What Sanders doesn’t want to explain is the costs involved in democratic Socialism. On Monday, Reuters columnist Daniel Indiviglio analyzed Sanders’ proposals and foresaw an $8 trillion deficit in its first decade. Expanding Medicare would cost $9.6 trillion alone, with another Obama-style infrastructure stimulus for supposedly shovel-ready jobs adding another trillion dollars. His tax hikes would only bring in $4 trillion, leaving a massive hole in the US budget. “If Sanders wants to realize his socialist dream, he’ll need much higher taxes to achieve it,” Indiviglio concludes.
That may be a low estimate. Last month, The Wall Street Journal priced out Sanders’ agenda and found that it would require “at least $18 trillion in new spending over a decade,” an amount that surpasses the current total national debt of the United States. Nationalizing the US health industry into Medicare will cost $15 trillion, according to Laura Meckler, and Sanders’ expansion of Social Security will cost another $1.2 trillion.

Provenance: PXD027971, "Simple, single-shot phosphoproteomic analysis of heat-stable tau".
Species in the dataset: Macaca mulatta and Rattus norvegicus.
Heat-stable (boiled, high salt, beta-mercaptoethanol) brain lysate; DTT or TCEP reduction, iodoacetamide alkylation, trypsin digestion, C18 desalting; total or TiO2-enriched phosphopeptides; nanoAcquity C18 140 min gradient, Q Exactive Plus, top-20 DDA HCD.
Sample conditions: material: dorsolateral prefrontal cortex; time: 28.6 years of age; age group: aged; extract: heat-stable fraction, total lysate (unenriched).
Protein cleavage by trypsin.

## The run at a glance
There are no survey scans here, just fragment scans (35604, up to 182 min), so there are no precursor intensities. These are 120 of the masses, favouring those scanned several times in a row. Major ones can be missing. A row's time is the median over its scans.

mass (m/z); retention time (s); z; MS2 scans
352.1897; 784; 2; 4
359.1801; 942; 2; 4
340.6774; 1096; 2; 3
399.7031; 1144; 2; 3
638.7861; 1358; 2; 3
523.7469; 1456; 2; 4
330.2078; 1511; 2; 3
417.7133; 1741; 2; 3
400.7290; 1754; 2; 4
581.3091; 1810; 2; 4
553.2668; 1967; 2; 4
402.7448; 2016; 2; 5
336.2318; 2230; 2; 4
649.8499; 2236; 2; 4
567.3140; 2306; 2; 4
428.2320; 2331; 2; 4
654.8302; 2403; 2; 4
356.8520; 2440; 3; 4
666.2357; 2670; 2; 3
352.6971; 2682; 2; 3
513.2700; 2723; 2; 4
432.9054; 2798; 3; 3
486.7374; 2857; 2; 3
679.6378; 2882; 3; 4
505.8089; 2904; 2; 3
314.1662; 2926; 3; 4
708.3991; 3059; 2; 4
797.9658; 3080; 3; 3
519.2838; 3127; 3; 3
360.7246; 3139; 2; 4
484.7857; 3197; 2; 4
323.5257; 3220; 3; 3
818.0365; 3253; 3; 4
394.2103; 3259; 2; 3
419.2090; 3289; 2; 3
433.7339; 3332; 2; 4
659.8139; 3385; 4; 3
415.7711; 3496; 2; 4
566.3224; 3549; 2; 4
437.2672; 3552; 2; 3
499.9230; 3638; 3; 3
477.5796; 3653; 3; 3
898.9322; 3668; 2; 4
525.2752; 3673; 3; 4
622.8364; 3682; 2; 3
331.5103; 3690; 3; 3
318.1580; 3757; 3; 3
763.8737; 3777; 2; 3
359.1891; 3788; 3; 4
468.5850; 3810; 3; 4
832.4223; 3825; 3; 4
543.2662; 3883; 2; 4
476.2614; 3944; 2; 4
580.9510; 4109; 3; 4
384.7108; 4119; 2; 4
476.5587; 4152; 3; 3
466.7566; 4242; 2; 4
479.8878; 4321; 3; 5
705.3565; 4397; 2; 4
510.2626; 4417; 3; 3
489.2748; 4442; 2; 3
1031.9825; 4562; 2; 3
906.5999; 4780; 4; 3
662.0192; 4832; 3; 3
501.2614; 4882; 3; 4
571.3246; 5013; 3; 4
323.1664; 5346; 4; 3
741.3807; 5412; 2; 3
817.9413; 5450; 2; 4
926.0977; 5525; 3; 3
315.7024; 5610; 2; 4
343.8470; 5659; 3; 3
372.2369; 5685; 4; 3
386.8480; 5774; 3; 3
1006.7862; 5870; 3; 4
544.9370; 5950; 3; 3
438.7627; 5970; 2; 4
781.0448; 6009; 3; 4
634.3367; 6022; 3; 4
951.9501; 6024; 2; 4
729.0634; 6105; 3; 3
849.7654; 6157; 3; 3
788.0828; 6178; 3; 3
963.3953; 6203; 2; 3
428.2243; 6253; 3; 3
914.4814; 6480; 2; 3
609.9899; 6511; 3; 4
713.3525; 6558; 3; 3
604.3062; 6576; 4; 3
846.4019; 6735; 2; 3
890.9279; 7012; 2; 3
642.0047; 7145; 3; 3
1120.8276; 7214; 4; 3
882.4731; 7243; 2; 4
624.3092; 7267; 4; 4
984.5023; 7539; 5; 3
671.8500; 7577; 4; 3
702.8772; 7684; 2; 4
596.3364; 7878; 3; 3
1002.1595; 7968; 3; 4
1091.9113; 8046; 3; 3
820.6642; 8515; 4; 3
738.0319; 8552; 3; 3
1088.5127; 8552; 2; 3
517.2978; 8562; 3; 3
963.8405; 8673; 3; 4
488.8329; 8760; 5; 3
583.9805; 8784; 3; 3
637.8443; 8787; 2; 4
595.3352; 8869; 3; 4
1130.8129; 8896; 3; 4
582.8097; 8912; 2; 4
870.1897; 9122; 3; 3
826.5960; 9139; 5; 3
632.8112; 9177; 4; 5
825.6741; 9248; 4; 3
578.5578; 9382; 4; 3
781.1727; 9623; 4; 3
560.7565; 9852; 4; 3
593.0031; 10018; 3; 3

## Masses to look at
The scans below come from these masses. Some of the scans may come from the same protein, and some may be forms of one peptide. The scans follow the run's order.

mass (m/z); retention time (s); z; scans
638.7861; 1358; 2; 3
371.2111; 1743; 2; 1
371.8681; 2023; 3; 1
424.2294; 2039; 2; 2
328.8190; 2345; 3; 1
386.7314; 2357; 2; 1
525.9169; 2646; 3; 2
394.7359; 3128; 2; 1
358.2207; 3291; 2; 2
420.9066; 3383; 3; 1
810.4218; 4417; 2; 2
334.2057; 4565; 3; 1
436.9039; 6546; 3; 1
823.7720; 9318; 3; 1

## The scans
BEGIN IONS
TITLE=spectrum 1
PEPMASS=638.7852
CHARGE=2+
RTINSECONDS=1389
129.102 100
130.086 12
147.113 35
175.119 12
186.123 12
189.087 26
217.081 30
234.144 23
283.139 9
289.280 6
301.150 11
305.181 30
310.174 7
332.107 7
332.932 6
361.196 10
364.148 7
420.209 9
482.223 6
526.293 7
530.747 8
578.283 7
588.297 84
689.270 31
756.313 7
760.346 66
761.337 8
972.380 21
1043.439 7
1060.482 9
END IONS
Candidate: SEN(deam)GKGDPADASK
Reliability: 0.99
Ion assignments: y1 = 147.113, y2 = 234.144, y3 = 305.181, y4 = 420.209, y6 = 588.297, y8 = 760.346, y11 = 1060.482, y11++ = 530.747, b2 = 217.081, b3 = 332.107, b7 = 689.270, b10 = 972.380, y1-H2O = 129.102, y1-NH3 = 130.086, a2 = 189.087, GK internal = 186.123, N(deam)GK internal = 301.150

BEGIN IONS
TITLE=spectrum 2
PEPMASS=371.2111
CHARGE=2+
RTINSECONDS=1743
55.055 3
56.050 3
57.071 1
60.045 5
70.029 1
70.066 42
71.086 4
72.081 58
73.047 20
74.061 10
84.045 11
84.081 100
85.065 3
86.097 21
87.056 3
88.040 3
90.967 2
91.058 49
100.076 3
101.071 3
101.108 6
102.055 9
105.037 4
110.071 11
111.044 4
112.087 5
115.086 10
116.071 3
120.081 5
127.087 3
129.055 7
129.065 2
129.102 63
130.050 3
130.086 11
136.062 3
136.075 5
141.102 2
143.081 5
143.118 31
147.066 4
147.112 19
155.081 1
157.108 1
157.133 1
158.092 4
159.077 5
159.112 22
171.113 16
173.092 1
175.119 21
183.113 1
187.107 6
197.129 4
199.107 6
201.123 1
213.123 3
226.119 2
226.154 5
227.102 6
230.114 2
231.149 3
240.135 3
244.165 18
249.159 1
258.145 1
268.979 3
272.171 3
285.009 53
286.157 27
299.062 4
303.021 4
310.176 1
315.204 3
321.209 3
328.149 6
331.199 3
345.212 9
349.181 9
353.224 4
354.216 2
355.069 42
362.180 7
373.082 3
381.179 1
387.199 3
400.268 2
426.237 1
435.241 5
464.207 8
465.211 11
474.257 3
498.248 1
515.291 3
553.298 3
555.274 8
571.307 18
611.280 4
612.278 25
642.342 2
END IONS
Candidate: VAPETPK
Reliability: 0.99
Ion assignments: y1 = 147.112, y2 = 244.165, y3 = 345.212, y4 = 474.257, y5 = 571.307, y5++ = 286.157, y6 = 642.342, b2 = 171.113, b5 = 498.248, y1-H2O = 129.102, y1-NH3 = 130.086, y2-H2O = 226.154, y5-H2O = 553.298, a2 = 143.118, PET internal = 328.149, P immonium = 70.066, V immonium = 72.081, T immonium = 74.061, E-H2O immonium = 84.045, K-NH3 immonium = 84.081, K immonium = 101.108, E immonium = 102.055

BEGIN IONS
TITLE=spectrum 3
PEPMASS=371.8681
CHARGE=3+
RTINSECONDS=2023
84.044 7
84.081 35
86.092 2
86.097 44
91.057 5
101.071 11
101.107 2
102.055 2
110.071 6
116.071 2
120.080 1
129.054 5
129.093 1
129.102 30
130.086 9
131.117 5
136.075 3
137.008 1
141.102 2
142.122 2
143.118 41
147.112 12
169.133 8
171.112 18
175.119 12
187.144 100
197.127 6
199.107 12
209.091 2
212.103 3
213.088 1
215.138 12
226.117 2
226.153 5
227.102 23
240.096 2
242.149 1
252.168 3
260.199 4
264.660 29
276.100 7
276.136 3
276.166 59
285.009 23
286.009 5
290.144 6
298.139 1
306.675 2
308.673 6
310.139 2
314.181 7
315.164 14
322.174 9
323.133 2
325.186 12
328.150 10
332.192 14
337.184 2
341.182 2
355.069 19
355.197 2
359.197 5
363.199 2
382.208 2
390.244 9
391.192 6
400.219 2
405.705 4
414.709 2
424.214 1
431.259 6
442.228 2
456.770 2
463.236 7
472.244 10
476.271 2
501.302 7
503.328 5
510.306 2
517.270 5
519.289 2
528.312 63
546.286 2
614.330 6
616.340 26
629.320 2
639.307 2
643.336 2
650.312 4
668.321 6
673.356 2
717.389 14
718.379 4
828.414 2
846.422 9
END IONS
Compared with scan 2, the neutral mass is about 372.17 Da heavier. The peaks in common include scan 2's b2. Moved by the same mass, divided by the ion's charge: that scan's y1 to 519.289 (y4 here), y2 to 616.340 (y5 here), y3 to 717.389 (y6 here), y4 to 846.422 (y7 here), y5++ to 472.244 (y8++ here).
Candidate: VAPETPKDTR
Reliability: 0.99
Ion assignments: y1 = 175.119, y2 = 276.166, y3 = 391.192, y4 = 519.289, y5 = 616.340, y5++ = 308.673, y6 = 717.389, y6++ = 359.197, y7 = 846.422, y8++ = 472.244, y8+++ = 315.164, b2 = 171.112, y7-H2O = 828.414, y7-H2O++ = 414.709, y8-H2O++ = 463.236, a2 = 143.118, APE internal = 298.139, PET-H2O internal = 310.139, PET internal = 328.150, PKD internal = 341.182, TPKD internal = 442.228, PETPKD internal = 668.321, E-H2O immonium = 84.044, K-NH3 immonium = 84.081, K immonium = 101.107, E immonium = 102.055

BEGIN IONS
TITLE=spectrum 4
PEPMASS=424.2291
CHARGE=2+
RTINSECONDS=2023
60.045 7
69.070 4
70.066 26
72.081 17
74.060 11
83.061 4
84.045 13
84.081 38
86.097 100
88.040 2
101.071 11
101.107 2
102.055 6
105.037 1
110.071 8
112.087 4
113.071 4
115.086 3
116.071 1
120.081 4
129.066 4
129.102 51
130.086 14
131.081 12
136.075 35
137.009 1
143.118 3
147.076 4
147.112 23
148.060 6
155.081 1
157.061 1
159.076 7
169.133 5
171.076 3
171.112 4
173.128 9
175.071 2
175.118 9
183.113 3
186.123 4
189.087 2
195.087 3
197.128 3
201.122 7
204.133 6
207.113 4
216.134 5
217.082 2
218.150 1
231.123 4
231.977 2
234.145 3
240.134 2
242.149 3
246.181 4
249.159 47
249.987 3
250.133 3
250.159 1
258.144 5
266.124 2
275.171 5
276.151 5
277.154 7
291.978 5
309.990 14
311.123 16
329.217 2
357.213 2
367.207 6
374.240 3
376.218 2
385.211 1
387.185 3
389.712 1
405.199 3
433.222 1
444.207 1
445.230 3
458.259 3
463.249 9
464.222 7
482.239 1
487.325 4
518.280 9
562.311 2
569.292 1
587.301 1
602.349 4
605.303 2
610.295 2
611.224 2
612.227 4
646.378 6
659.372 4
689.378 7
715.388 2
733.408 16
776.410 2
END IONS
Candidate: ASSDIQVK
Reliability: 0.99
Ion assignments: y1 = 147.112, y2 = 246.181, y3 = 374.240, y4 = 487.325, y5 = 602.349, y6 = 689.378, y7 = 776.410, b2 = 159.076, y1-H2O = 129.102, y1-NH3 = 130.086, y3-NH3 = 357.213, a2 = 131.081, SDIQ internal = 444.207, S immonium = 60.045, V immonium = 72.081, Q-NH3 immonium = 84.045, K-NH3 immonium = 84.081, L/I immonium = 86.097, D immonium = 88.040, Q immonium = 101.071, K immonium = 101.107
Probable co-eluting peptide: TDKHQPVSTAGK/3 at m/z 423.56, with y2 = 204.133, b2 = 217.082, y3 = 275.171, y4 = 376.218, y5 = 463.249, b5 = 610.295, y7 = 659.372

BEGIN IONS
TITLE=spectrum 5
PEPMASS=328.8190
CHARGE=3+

Free access to public universities and colleges will add $750 billion to federal spending – and that may not take into account the inflationary incentives that increasing subsidies will produce at these schools. Meckler only finds revenues of $6.5 trillion even by Sanders’ own reckoning of the effectiveness of his soak-the-rich tax hikes, leaving more than $1 trillion a year in additional deficit spending above the heightened levels of the Obama era.